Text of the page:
• Speaking of Berkman people, I’ll be hanging out in the Boston area over the turkey weekend and likely going to this event that Saturday. Anyone in the area should consider going, it looks like fun.
  • Evergreen is gaining traction as an ILS that works even for big/complicated systems. The Traverse Area just went live with their Evergreen implementation. Doesn’t that look nice? More about Michigan’s open source ILS project.
  • I’ve been reading more lately. I read Cory Doctorow’s book Content (my review) and think it should be required reading for librarians or anyone else in the various digital content industries. If you’d like a copy, you can read it for free online, or if you’re a librarian or a teacher, you can request a donated copy from the website. I already gave mine away.
  • FCC broadband bill passed. This might help Farmer Bob [my generic term for the people over on this side of the digital divide] get broadband.
  • Pew Report “When Technology Fails” (and even really great technology sometimes does). The results will likely not surprise the librarians. “15% of tech users were unable to fix their devices” and “48% felt discouraged with the amount of effort needed to fix the problem.”

the thing about privacy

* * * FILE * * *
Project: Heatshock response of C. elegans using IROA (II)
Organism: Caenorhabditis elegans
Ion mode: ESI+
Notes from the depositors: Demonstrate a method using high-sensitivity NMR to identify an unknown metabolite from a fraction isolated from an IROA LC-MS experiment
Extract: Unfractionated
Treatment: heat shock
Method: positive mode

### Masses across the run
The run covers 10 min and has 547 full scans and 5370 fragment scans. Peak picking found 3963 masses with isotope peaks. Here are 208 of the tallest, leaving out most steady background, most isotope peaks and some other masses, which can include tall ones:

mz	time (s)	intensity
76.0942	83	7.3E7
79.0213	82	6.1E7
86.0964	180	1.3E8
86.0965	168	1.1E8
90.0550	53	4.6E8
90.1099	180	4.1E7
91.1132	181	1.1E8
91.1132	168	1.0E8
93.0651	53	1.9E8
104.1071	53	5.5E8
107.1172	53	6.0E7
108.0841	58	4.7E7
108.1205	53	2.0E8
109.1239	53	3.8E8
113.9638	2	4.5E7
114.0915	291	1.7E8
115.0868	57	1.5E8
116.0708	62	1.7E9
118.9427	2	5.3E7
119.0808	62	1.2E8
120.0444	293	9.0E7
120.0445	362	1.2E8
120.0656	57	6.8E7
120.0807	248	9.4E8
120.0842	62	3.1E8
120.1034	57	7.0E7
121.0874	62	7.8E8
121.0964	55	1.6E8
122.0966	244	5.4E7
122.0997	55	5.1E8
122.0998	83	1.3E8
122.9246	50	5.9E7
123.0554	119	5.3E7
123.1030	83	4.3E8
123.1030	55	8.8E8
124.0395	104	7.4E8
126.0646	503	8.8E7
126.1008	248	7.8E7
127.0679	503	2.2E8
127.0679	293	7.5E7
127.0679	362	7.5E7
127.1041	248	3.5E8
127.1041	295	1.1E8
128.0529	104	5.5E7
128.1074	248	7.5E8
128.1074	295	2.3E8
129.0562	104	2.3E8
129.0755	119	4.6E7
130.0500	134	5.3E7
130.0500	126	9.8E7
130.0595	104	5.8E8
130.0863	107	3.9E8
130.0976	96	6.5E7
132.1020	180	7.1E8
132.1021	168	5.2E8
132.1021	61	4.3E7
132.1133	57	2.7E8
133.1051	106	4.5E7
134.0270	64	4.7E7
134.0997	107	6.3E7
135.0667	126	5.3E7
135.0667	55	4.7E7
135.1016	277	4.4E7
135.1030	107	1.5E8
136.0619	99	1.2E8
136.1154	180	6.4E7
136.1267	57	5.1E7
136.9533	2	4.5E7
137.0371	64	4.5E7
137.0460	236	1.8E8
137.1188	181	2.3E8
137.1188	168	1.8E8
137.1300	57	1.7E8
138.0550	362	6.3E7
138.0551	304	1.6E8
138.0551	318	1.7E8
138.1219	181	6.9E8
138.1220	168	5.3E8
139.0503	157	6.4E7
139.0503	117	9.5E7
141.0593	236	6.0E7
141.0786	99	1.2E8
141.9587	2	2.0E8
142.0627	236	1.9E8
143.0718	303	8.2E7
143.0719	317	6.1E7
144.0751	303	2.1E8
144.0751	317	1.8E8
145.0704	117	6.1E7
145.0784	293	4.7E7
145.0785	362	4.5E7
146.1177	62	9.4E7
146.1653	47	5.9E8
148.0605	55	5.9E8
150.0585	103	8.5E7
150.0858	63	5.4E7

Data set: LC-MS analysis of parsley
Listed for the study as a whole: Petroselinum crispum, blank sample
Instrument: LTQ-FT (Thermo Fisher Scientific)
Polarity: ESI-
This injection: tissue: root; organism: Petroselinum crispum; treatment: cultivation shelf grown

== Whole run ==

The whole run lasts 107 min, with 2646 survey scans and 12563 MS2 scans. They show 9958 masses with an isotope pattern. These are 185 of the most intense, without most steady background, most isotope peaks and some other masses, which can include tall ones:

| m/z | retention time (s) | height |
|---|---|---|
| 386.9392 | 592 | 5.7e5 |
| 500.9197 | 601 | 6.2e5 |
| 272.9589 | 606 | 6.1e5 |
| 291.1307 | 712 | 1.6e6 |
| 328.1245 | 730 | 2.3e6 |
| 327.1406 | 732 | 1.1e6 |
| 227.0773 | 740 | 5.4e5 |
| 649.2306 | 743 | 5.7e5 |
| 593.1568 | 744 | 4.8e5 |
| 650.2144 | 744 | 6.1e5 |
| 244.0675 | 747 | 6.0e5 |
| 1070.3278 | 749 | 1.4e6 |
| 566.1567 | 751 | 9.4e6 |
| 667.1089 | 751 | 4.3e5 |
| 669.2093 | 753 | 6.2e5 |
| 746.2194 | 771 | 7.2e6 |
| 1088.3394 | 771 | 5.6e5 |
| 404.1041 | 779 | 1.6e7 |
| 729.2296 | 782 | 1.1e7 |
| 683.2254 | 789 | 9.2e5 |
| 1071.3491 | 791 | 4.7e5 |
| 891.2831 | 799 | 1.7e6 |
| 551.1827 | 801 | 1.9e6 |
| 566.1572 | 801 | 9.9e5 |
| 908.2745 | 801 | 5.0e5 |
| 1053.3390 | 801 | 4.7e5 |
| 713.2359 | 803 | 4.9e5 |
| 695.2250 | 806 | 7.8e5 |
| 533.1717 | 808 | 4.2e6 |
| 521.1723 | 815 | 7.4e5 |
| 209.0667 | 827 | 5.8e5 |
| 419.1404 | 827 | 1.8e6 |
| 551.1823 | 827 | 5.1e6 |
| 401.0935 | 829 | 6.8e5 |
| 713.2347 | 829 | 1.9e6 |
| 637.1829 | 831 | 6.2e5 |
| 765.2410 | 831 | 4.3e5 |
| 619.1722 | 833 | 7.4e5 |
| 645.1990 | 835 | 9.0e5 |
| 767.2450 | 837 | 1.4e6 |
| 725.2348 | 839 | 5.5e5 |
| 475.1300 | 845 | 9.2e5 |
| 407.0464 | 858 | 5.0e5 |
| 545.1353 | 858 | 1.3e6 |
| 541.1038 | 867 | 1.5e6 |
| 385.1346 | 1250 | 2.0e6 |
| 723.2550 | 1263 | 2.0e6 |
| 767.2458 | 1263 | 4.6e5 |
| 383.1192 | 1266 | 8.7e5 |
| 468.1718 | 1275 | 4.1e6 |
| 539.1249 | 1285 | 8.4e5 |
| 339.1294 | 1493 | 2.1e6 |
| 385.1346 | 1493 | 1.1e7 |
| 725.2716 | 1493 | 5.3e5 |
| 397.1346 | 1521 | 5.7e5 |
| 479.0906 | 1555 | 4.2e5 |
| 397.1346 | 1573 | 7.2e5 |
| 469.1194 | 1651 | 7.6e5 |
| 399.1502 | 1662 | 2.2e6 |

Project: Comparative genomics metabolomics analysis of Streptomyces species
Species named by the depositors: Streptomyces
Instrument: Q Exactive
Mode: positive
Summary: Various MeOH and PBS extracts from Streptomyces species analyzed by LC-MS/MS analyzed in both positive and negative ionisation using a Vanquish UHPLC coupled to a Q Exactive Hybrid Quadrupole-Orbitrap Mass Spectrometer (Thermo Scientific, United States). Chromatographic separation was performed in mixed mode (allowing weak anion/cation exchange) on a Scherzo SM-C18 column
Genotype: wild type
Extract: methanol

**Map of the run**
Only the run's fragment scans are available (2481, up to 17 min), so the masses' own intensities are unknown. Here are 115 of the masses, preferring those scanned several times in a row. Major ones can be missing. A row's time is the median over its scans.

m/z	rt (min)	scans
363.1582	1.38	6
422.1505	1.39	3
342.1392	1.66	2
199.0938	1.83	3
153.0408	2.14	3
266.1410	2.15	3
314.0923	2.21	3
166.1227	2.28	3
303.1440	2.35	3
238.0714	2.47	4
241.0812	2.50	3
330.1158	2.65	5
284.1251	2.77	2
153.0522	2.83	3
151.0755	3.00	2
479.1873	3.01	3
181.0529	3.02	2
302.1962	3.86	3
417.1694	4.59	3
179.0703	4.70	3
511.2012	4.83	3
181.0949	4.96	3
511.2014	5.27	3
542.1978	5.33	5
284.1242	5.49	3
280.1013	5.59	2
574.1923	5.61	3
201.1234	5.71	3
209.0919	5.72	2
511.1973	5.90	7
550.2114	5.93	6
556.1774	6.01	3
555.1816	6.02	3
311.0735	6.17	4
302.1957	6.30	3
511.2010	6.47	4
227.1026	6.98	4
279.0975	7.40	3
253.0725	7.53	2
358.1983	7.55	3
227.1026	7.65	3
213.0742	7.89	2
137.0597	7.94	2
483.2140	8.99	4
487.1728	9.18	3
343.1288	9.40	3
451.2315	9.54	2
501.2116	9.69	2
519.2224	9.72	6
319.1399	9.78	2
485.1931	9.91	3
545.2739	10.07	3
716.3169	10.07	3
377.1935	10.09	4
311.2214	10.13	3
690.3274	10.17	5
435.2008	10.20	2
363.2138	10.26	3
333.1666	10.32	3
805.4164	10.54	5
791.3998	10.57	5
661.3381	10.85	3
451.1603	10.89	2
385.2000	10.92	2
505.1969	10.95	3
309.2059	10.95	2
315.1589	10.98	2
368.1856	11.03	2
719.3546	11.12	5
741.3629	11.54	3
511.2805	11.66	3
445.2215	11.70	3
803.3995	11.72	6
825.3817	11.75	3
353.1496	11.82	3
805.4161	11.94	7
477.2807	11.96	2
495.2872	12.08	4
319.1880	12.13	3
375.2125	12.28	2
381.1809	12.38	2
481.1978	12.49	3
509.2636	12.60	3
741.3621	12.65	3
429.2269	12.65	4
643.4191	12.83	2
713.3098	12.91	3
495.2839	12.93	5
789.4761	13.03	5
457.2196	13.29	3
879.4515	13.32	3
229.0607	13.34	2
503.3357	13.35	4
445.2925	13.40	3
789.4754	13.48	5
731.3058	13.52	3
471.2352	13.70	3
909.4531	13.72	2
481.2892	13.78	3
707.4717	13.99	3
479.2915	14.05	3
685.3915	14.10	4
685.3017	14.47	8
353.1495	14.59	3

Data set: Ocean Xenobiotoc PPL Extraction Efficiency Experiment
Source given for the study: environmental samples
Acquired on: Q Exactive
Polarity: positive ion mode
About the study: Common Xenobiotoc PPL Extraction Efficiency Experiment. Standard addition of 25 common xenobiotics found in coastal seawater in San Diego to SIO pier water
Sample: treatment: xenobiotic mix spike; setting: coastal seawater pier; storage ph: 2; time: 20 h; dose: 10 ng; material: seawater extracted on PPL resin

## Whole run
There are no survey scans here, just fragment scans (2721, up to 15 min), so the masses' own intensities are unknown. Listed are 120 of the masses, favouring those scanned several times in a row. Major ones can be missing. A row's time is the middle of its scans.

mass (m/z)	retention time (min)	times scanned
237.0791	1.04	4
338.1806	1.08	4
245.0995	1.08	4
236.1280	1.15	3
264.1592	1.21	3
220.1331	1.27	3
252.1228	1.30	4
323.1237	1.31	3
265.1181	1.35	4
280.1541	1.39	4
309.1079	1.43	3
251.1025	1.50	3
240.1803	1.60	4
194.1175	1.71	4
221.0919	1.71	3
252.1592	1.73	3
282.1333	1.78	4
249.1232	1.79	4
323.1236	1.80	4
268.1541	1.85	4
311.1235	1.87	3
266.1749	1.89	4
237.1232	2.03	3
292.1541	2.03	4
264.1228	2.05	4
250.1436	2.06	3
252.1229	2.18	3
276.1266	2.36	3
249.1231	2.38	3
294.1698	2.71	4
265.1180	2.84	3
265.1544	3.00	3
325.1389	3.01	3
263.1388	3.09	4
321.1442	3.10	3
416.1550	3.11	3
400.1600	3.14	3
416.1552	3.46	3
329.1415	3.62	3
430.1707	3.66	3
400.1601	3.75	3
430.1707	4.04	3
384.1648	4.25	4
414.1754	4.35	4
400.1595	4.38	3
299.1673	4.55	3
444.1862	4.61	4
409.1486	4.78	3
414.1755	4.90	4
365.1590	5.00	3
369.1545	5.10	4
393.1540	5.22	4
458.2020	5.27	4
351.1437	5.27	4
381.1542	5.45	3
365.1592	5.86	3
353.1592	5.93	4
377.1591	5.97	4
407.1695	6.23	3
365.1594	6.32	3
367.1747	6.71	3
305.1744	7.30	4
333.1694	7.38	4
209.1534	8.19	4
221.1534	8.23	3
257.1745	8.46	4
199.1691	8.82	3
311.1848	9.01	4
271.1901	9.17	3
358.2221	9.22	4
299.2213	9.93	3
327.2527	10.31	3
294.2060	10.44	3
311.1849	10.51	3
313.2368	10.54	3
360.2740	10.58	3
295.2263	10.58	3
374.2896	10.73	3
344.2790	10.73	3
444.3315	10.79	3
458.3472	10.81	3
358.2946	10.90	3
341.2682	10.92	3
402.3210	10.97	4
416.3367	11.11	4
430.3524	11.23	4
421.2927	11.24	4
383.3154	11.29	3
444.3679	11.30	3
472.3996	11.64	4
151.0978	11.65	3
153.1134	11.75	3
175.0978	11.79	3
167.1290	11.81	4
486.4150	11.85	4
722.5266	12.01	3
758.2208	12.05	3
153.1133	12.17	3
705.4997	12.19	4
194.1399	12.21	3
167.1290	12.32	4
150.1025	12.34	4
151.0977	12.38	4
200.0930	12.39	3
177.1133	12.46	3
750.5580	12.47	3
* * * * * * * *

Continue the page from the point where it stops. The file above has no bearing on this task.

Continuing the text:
Now that I’ve gotten back from ALA and gotten some sleep, I’ve been ruminating over privacy topics some more. The panel went well. I also read Cory Doctorow’s book Little Brother on the way home — they were giving away copies at the panel — and enjoyed it quite a lot. It’s a YA just-barely-dystopian book about a terrorist-seeming event and the Bay Area lockdown that follows and how a group of tech savvy teens respond, and how others respond. It’s a good book.

During the panel, we were talking about things you’d want to keep private that you don’t necessarily need to keep secret. Sex and bathroom activities were two obvious examples. This then led to a discussion, more like hitting on a few points, about library records and how there is a difference between trashing them — so you can legitimately say “we don’t have any records to show you” — and obscuring them, say through encryption, so that the records are available to, say, patrons and yet not to librarians or, it follows, to law enforcement. I found this idea intriguing. Now that we’ve done a decent job making the point that patron library data is data that we protect, maybe we can make that protection more sophisticated so we don’t have to protect it by completely eradicating it. Maybe.

Anyhow, I got grabbed outside of the panel by Library Journal and I talked a little bit about this.